Breakfast: Start your day with breakfast Crockett’s Breakfast Camp. This restaurant serves hearty portions sure to fuel your day of activity.

I recommend stopping by the Sugarlands Visitor Center to pick up any hiking maps and auto-tour guides (and maybe a souvenir or two!). Afterwards, it’s time to begin exploring.

Auto-Touring: At over 800 square miles, there’s a lot of ground to cover in the Smoky Mountains National Park. Accordingly, auto-touring is one of the best ways to see the sights. There are plenty of overlooks to stop at, providing pristine views of the park. Below are a few of the most popular auto-touring routes.

  • Cades Cove Loop Road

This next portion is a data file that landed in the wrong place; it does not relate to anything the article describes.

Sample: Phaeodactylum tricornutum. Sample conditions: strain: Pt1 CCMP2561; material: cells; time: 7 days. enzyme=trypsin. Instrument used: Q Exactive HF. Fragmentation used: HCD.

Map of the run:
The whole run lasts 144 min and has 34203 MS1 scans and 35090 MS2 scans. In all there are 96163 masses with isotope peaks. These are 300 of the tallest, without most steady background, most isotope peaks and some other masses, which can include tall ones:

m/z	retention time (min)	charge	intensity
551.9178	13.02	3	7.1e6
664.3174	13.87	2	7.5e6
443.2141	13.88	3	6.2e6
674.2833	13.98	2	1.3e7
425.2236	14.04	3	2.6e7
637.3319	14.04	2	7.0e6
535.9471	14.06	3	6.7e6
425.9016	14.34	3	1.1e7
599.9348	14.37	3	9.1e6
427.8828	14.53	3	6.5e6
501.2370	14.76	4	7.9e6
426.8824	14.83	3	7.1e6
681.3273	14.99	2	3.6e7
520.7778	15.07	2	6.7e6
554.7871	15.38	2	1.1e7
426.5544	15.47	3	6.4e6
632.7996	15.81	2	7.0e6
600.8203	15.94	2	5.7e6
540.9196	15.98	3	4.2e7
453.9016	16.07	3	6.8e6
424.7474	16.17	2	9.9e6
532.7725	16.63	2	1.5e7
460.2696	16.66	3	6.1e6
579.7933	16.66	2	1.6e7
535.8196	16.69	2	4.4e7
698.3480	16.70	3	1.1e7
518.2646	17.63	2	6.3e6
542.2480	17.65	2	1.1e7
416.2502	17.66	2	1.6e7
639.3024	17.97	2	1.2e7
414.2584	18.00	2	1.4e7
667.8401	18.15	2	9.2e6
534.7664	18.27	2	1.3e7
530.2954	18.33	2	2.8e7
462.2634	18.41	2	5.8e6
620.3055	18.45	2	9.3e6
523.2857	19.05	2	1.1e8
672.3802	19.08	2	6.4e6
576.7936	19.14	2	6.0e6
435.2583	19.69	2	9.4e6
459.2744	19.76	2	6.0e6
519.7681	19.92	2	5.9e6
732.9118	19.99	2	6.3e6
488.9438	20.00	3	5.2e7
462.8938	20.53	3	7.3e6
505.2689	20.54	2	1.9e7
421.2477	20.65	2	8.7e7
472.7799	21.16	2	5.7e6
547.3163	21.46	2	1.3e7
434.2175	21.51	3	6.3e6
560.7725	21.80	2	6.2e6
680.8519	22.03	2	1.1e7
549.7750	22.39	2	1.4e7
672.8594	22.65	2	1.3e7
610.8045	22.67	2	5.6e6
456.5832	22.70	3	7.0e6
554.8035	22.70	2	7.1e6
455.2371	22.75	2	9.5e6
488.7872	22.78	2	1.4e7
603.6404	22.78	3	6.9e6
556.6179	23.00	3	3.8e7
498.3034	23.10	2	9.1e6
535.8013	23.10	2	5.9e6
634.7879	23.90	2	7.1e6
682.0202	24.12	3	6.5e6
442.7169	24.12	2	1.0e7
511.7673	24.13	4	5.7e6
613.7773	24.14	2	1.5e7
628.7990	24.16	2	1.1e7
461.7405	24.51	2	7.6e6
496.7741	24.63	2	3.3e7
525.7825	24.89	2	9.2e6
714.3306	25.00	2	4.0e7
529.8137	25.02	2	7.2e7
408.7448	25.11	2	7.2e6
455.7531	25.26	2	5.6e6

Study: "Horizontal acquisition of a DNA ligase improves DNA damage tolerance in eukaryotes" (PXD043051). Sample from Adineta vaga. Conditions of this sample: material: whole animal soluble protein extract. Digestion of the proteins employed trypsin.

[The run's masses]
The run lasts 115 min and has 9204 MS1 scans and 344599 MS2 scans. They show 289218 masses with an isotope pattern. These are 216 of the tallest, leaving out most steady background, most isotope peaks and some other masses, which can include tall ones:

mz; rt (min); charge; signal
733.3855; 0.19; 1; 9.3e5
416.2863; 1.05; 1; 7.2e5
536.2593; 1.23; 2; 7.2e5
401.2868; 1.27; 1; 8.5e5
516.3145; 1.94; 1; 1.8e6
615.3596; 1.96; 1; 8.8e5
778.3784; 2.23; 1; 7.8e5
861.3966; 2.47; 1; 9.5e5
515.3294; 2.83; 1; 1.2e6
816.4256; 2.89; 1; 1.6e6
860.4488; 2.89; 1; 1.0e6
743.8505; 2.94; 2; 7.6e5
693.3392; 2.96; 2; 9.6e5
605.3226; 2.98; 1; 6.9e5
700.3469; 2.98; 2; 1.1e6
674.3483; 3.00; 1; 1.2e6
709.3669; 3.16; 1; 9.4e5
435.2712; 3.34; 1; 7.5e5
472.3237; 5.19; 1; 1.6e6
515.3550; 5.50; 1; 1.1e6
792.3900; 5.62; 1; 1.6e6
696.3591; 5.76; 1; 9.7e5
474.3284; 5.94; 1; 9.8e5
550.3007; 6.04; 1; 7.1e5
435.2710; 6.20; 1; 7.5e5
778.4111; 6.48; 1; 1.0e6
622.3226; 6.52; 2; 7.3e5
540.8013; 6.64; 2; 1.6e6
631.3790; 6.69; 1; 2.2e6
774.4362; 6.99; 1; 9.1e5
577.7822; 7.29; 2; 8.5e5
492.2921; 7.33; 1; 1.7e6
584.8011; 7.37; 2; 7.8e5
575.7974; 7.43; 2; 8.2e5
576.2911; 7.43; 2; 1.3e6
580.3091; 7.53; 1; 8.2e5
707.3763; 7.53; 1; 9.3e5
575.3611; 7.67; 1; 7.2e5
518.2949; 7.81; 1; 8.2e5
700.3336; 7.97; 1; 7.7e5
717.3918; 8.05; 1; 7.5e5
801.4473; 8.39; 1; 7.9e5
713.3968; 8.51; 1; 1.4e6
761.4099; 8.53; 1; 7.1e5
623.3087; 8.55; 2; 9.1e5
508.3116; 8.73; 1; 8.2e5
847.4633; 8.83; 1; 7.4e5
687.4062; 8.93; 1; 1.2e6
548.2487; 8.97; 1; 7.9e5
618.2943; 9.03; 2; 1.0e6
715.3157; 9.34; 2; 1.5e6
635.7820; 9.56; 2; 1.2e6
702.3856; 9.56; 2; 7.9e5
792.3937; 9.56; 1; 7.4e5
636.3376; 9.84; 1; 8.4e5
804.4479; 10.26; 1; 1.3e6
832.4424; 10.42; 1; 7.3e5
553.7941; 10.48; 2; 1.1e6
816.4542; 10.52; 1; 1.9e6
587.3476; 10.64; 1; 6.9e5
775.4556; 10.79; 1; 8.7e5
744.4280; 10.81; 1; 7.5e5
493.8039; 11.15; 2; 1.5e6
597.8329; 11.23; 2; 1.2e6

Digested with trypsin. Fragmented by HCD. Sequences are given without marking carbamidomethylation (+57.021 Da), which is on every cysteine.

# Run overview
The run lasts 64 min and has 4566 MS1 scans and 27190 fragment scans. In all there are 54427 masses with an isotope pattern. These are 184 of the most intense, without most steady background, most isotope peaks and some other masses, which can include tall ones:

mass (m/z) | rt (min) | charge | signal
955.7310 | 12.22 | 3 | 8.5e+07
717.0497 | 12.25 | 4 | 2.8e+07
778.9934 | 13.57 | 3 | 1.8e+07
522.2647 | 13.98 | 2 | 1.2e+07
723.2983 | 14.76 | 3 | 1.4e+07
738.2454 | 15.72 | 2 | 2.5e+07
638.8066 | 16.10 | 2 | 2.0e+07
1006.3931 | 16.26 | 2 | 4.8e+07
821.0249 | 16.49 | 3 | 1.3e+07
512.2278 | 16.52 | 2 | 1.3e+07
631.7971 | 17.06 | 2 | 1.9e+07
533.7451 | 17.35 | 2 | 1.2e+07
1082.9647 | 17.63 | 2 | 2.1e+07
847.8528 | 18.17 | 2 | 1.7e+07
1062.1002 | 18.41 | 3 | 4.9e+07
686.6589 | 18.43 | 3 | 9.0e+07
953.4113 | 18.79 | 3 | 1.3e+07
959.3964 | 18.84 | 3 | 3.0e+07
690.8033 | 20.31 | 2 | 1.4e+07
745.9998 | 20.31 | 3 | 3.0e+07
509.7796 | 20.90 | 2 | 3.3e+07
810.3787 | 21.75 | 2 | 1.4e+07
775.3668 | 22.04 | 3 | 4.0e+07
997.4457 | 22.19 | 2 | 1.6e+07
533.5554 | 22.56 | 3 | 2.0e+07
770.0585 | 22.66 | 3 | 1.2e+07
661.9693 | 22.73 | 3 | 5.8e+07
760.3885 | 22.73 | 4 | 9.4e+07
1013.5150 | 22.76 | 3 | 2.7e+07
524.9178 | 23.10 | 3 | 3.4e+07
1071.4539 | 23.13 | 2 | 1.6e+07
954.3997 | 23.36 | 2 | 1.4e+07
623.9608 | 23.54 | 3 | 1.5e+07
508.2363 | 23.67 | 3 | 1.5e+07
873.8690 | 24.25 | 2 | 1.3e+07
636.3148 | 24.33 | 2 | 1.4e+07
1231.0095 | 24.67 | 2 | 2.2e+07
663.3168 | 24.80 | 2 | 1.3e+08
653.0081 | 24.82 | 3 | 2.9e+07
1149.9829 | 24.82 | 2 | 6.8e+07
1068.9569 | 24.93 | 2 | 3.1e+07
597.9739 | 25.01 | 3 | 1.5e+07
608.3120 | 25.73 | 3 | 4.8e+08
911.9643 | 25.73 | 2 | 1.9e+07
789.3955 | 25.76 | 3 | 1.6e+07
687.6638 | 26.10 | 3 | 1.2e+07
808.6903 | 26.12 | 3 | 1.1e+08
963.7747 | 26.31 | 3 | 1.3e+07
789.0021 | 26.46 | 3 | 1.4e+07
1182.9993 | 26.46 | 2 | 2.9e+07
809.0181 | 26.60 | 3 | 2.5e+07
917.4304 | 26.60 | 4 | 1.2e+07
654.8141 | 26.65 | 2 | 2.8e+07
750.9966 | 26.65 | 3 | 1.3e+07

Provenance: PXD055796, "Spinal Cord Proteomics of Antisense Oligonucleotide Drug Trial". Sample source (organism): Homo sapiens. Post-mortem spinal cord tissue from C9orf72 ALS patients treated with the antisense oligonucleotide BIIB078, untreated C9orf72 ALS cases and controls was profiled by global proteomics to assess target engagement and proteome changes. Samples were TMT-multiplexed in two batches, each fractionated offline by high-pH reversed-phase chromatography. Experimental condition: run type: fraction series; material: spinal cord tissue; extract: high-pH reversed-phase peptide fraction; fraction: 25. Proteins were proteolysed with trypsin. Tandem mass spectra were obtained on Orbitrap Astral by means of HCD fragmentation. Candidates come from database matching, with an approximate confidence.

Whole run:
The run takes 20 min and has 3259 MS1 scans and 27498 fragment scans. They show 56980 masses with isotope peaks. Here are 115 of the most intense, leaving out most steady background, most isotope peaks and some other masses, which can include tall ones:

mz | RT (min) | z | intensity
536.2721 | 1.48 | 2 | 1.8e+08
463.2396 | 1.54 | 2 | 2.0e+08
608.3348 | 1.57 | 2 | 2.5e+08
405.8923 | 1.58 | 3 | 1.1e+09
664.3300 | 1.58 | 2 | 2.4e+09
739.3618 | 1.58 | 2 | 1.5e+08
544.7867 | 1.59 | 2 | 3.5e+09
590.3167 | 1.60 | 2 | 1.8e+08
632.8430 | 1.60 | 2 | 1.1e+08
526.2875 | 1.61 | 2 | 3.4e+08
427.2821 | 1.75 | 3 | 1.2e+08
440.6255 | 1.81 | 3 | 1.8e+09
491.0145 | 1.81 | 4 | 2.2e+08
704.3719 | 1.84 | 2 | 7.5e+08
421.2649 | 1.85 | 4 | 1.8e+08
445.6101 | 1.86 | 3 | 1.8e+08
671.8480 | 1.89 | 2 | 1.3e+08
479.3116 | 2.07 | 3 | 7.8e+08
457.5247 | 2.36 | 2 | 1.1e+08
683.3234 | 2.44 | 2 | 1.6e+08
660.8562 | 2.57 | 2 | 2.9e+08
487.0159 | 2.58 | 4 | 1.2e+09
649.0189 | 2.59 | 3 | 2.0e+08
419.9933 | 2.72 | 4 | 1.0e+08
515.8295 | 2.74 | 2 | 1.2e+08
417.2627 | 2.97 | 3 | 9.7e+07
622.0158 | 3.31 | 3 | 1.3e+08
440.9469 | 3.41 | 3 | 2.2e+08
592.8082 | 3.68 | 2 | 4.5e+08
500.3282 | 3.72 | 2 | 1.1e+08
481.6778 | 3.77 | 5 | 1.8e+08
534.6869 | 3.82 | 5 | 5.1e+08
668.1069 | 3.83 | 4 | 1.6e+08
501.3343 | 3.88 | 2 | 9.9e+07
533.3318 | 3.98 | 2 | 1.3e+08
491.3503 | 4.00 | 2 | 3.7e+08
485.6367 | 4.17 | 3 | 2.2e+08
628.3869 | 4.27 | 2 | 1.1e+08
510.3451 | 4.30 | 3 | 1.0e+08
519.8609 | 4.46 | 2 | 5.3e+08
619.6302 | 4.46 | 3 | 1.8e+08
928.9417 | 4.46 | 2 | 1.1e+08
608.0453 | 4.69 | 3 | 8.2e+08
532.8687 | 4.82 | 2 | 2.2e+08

• Cataloochee Valley
  • Newfound Gap Road
  • Roaring Fork Motor Nature Trail

 

Dawn in the Smoky Mountains National Park, Tennessee, USA.

Lunch: While you’re out exploring the National Park, there aren’t many places to stop for a bite to eat. I recommend picking up a to-go lunch so you’re not lost in the woods without a snack. Calhoun’s Restaurant will box up barbeque to-go. Alternatively, you can also stop by the local grocery for sandwich fixings, or hit up Subway.

Hiking: So many trails, so little time. This is always my struggle while at the National Park, as I want to do it all. When you only have a weekend in Gatlinburg, I’m sure you’ll think the struggle is real too. So, to make the most of your time I’ve highlighted a few of the most rewarding hikes in the Smoky Mountains.

 

Dinner: After a busy day of exploring, your belly will be rumbling. Treat yourself to one of the finest dinners in Gatlinburg at the Peddler Steakhouse. The food is superb, and the scenery is sublime.